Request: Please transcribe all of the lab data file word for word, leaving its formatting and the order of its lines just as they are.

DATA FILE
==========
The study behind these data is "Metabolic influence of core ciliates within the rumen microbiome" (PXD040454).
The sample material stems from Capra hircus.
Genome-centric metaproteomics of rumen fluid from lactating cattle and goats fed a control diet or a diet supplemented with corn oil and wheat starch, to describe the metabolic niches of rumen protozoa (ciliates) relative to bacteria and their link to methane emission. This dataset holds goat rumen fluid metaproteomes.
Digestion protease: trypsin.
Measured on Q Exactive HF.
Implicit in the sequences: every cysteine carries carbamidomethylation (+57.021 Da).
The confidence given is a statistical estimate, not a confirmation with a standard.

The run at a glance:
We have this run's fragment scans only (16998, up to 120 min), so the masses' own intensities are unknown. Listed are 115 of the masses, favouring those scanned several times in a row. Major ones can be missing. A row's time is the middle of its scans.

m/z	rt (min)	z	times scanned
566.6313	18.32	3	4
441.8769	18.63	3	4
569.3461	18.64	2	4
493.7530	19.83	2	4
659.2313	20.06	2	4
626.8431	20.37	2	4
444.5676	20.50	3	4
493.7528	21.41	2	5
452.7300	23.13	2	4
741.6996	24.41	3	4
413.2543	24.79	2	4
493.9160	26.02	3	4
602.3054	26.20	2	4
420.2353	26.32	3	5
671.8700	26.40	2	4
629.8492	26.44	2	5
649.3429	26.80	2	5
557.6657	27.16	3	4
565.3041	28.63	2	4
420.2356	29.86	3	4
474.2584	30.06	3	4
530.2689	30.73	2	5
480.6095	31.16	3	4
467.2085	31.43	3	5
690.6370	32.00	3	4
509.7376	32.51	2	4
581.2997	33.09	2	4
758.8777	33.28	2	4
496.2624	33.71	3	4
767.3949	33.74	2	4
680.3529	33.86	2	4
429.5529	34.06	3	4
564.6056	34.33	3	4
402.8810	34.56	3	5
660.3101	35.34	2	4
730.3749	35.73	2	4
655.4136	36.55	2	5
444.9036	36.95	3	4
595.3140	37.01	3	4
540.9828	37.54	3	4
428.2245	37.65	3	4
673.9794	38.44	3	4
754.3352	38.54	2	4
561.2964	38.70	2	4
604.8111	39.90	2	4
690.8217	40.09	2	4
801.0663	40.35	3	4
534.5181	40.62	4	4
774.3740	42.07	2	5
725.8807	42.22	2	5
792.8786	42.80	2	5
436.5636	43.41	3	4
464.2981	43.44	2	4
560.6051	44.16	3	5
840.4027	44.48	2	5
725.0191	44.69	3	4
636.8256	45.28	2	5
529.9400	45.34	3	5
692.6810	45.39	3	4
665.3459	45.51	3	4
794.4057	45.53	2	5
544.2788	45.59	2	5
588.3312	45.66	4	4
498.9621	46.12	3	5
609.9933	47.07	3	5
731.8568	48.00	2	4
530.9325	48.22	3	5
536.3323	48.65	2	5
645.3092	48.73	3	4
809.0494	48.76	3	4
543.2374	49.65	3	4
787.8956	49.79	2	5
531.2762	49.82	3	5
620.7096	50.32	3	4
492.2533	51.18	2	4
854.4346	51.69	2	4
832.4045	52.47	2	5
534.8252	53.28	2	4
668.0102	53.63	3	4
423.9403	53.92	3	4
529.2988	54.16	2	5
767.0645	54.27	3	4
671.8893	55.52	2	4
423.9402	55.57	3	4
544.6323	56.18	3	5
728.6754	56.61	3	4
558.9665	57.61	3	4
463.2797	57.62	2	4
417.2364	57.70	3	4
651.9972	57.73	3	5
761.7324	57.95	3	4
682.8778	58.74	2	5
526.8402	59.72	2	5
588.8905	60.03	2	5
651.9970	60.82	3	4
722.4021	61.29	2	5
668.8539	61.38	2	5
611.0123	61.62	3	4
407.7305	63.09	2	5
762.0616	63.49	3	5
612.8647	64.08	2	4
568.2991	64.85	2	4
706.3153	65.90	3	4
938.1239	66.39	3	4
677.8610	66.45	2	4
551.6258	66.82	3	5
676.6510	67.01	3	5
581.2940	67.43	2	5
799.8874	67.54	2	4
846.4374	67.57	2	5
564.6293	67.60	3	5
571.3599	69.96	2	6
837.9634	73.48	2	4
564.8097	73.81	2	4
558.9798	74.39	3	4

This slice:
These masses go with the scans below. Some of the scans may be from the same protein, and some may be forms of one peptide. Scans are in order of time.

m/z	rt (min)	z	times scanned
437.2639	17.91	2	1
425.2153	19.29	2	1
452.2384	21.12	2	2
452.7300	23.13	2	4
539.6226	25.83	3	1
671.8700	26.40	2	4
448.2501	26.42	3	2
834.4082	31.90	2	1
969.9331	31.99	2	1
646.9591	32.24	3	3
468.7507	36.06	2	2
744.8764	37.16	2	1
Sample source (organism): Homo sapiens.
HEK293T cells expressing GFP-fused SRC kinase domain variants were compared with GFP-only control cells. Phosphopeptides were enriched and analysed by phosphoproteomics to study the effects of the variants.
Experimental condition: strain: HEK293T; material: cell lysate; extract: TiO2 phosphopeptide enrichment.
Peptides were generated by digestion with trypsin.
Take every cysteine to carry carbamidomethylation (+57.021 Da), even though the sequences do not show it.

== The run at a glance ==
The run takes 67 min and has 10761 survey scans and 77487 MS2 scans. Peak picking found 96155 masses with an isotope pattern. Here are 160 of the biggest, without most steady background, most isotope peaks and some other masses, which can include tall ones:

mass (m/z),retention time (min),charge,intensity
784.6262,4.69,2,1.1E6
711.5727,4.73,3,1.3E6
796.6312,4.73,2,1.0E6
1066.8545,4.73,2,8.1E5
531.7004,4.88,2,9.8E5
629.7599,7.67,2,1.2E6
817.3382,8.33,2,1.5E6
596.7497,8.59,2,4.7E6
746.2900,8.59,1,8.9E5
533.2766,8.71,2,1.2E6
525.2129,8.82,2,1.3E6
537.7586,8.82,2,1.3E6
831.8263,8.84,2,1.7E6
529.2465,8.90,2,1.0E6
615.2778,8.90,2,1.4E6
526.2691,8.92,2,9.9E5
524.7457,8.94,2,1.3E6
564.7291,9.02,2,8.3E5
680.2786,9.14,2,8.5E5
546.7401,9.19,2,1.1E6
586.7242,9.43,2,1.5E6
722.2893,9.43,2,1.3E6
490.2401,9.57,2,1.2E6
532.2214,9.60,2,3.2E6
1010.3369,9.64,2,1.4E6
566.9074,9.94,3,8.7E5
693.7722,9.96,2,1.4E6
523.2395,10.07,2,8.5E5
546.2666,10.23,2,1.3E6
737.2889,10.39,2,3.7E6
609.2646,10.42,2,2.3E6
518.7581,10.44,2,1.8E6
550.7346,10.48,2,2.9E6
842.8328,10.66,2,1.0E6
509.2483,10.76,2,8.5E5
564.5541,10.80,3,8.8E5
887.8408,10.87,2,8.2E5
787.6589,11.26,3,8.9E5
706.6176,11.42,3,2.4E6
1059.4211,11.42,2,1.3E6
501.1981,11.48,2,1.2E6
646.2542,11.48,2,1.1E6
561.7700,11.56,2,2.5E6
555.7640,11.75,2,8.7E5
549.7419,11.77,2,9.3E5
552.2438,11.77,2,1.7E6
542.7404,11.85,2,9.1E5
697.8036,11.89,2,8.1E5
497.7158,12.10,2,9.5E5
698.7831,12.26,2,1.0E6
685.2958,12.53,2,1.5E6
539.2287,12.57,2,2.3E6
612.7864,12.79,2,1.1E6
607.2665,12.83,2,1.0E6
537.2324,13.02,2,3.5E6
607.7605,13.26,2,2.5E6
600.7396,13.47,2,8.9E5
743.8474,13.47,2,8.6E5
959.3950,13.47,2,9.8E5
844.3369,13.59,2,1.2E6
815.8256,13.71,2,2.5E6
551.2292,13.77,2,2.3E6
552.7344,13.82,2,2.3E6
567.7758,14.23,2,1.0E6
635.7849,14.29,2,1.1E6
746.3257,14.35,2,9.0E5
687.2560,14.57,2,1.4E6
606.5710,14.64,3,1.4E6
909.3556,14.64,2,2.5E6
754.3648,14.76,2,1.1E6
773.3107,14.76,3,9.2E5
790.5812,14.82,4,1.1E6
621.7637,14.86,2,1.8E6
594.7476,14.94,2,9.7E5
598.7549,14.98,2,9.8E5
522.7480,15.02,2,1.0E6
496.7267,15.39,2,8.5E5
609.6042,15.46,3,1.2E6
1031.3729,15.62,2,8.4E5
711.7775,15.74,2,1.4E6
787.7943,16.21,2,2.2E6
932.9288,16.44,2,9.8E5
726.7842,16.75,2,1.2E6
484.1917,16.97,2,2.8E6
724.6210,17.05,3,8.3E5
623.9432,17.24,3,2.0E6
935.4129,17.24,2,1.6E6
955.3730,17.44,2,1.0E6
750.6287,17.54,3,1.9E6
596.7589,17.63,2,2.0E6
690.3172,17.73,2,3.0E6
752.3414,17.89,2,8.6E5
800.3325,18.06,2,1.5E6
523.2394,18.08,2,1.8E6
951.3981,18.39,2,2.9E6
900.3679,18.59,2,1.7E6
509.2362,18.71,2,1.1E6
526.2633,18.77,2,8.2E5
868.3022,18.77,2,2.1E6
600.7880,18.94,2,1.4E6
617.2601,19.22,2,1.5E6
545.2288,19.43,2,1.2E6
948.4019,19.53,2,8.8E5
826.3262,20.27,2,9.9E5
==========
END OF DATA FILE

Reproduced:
The study behind these data is "Metabolic influence of core ciliates within the rumen microbiome" (PXD040454).
The sample material stems from Capra hircus.
Genome-centric metaproteomics of rumen fluid from lactating cattle and goats fed a control diet or a diet supplemented with corn oil and wheat starch, to describe the metabolic niches of rumen protozoa (ciliates) relative to bacteria and their link to methane emission. This dataset holds goat rumen fluid metaproteomes.
Digestion protease: trypsin.
Measured on Q Exactive HF.
Implicit in the sequences: every cysteine carries carbamidomethylation (+57.021 Da).
The confidence given is a statistical estimate, not a confirmation with a standard.

The run at a glance:
We have this run's fragment scans only (16998, up to 120 min), so the masses' own intensities are unknown. Listed are 115 of the masses, favouring those scanned several times in a row. Major ones can be missing. A row's time is the middle of its scans.

m/z	rt (min)	z	times scanned
566.6313	18.32	3	4
441.8769	18.63	3	4
569.3461	18.64	2	4
493.7530	19.83	2	4
659.2313	20.06	2	4
626.8431	20.37	2	4
444.5676	20.50	3	4
493.7528	21.41	2	5
452.7300	23.13	2	4
741.6996	24.41	3	4
413.2543	24.79	2	4
493.9160	26.02	3	4
602.3054	26.20	2	4
420.2353	26.32	3	5
671.8700	26.40	2	4
629.8492	26.44	2	5
649.3429	26.80	2	5
557.6657	27.16	3	4
565.3041	28.63	2	4
420.2356	29.86	3	4
474.2584	30.06	3	4
530.2689	30.73	2	5
480.6095	31.16	3	4
467.2085	31.43	3	5
690.6370	32.00	3	4
509.7376	32.51	2	4
581.2997	33.09	2	4
758.8777	33.28	2	4
496.2624	33.71	3	4
767.3949	33.74	2	4
680.3529	33.86	2	4
429.5529	34.06	3	4
564.6056	34.33	3	4
402.8810	34.56	3	5
660.3101	35.34	2	4
730.3749	35.73	2	4
655.4136	36.55	2	5
444.9036	36.95	3	4
595.3140	37.01	3	4
540.9828	37.54	3	4
428.2245	37.65	3	4
673.9794	38.44	3	4
754.3352	38.54	2	4
561.2964	38.70	2	4
604.8111	39.90	2	4
690.8217	40.09	2	4
801.0663	40.35	3	4
534.5181	40.62	4	4
774.3740	42.07	2	5
725.8807	42.22	2	5
792.8786	42.80	2	5
436.5636	43.41	3	4
464.2981	43.44	2	4
560.6051	44.16	3	5
840.4027	44.48	2	5
725.0191	44.69	3	4
636.8256	45.28	2	5
529.9400	45.34	3	5
692.6810	45.39	3	4
665.3459	45.51	3	4
794.4057	45.53	2	5
544.2788	45.59	2	5
588.3312	45.66	4	4
498.9621	46.12	3	5
609.9933	47.07	3	5
731.8568	48.00	2	4
530.9325	48.22	3	5
536.3323	48.65	2	5
645.3092	48.73	3	4
809.0494	48.76	3	4
543.2374	49.65	3	4
787.8956	49.79	2	5
531.2762	49.82	3	5
620.7096	50.32	3	4
492.2533	51.18	2	4
854.4346	51.69	2	4
832.4045	52.47	2	5
534.8252	53.28	2	4
668.0102	53.63	3	4
423.9403	53.92	3	4
529.2988	54.16	2	5
767.0645	54.27	3	4
671.8893	55.52	2	4
423.9402	55.57	3	4
544.6323	56.18	3	5
728.6754	56.61	3	4
558.9665	57.61	3	4
463.2797	57.62	2	4
417.2364	57.70	3	4
651.9972	57.73	3	5
761.7324	57.95	3	4
682.8778	58.74	2	5
526.8402	59.72	2	5
588.8905	60.03	2	5
651.9970	60.82	3	4
722.4021	61.29	2	5
668.8539	61.38	2	5
611.0123	61.62	3	4
407.7305	63.09	2	5
762.0616	63.49	3	5
612.8647	64.08	2	4
568.2991	64.85	2	4
706.3153	65.90	3	4
938.1239	66.39	3	4
677.8610	66.45	2	4
551.6258	66.82	3	5
676.6510	67.01	3	5
581.2940	67.43	2	5
799.8874	67.54	2	4
846.4374	67.57	2	5
564.6293	67.60	3	5
571.3599	69.96	2	6
837.9634	73.48	2	4
564.8097	73.81	2	4
558.9798	74.39	3	4

This slice:
These masses go with the scans below. Some of the scans may be from the same protein, and some may be forms of one peptide. Scans are in order of time.

m/z	rt (min)	z	times scanned
437.2639	17.91	2	1
425.2153	19.29	2	1
452.2384	21.12	2	2
452.7300	23.13	2	4
539.6226	25.83	3	1
671.8700	26.40	2	4
448.2501	26.42	3	2
834.4082	31.90	2	1
969.9331	31.99	2	1
646.9591	32.24	3	3
468.7507	36.06	2	2
744.8764	37.16	2	1
Sample source (organism): Homo sapiens.
HEK293T cells expressing GFP-fused SRC kinase domain variants were compared with GFP-only control cells. Phosphopeptides were enriched and analysed by phosphoproteomics to study the effects of the variants.
Experimental condition: strain: HEK293T; material: cell lysate; extract: TiO2 phosphopeptide enrichment.
Peptides were generated by digestion with trypsin.
Take every cysteine to carry carbamidomethylation (+57.021 Da), even though the sequences do not show it.

== The run at a glance ==
The run takes 67 min and has 10761 survey scans and 77487 MS2 scans. Peak picking found 96155 masses with an isotope pattern. Here are 160 of the biggest, without most steady background, most isotope peaks and some other masses, which can include tall ones:

mass (m/z),retention time (min),charge,intensity
784.6262,4.69,2,1.1E6
711.5727,4.73,3,1.3E6
796.6312,4.73,2,1.0E6
1066.8545,4.73,2,8.1E5
531.7004,4.88,2,9.8E5
629.7599,7.67,2,1.2E6
817.3382,8.33,2,1.5E6
596.7497,8.59,2,4.7E6
746.2900,8.59,1,8.9E5
533.2766,8.71,2,1.2E6
525.2129,8.82,2,1.3E6
537.7586,8.82,2,1.3E6
831.8263,8.84,2,1.7E6
529.2465,8.90,2,1.0E6
615.2778,8.90,2,1.4E6
526.2691,8.92,2,9.9E5
524.7457,8.94,2,1.3E6
564.7291,9.02,2,8.3E5
680.2786,9.14,2,8.5E5
546.7401,9.19,2,1.1E6
586.7242,9.43,2,1.5E6
722.2893,9.43,2,1.3E6
490.2401,9.57,2,1.2E6
532.2214,9.60,2,3.2E6
1010.3369,9.64,2,1.4E6
566.9074,9.94,3,8.7E5
693.7722,9.96,2,1.4E6
523.2395,10.07,2,8.5E5
546.2666,10.23,2,1.3E6
737.2889,10.39,2,3.7E6
609.2646,10.42,2,2.3E6
518.7581,10.44,2,1.8E6
550.7346,10.48,2,2.9E6
842.8328,10.66,2,1.0E6
509.2483,10.76,2,8.5E5
564.5541,10.80,3,8.8E5
887.8408,10.87,2,8.2E5
787.6589,11.26,3,8.9E5
706.6176,11.42,3,2.4E6
1059.4211,11.42,2,1.3E6
501.1981,11.48,2,1.2E6
646.2542,11.48,2,1.1E6
561.7700,11.56,2,2.5E6
555.7640,11.75,2,8.7E5
549.7419,11.77,2,9.3E5
552.2438,11.77,2,1.7E6
542.7404,11.85,2,9.1E5
697.8036,11.89,2,8.1E5
497.7158,12.10,2,9.5E5
698.7831,12.26,2,1.0E6
685.2958,12.53,2,1.5E6
539.2287,12.57,2,2.3E6
612.7864,12.79,2,1.1E6
607.2665,12.83,2,1.0E6
537.2324,13.02,2,3.5E6
607.7605,13.26,2,2.5E6
600.7396,13.47,2,8.9E5
743.8474,13.47,2,8.6E5
959.3950,13.47,2,9.8E5
844.3369,13.59,2,1.2E6
815.8256,13.71,2,2.5E6
551.2292,13.77,2,2.3E6
552.7344,13.82,2,2.3E6
567.7758,14.23,2,1.0E6
635.7849,14.29,2,1.1E6
746.3257,14.35,2,9.0E5
687.2560,14.57,2,1.4E6
606.5710,14.64,3,1.4E6
909.3556,14.64,2,2.5E6
754.3648,14.76,2,1.1E6
773.3107,14.76,3,9.2E5
790.5812,14.82,4,1.1E6
621.7637,14.86,2,1.8E6
594.7476,14.94,2,9.7E5
598.7549,14.98,2,9.8E5
522.7480,15.02,2,1.0E6
496.7267,15.39,2,8.5E5
609.6042,15.46,3,1.2E6
1031.3729,15.62,2,8.4E5
711.7775,15.74,2,1.4E6
787.7943,16.21,2,2.2E6
932.9288,16.44,2,9.8E5
726.7842,16.75,2,1.2E6
484.1917,16.97,2,2.8E6
724.6210,17.05,3,8.3E5
623.9432,17.24,3,2.0E6
935.4129,17.24,2,1.6E6
955.3730,17.44,2,1.0E6
750.6287,17.54,3,1.9E6
596.7589,17.63,2,2.0E6
690.3172,17.73,2,3.0E6
752.3414,17.89,2,8.6E5
800.3325,18.06,2,1.5E6
523.2394,18.08,2,1.8E6
951.3981,18.39,2,2.9E6
900.3679,18.59,2,1.7E6
509.2362,18.71,2,1.1E6
526.2633,18.77,2,8.2E5
868.3022,18.77,2,2.1E6
600.7880,18.94,2,1.4E6
617.2601,19.22,2,1.5E6
545.2288,19.43,2,1.2E6
948.4019,19.53,2,8.8E5
826.3262,20.27,2,9.9E5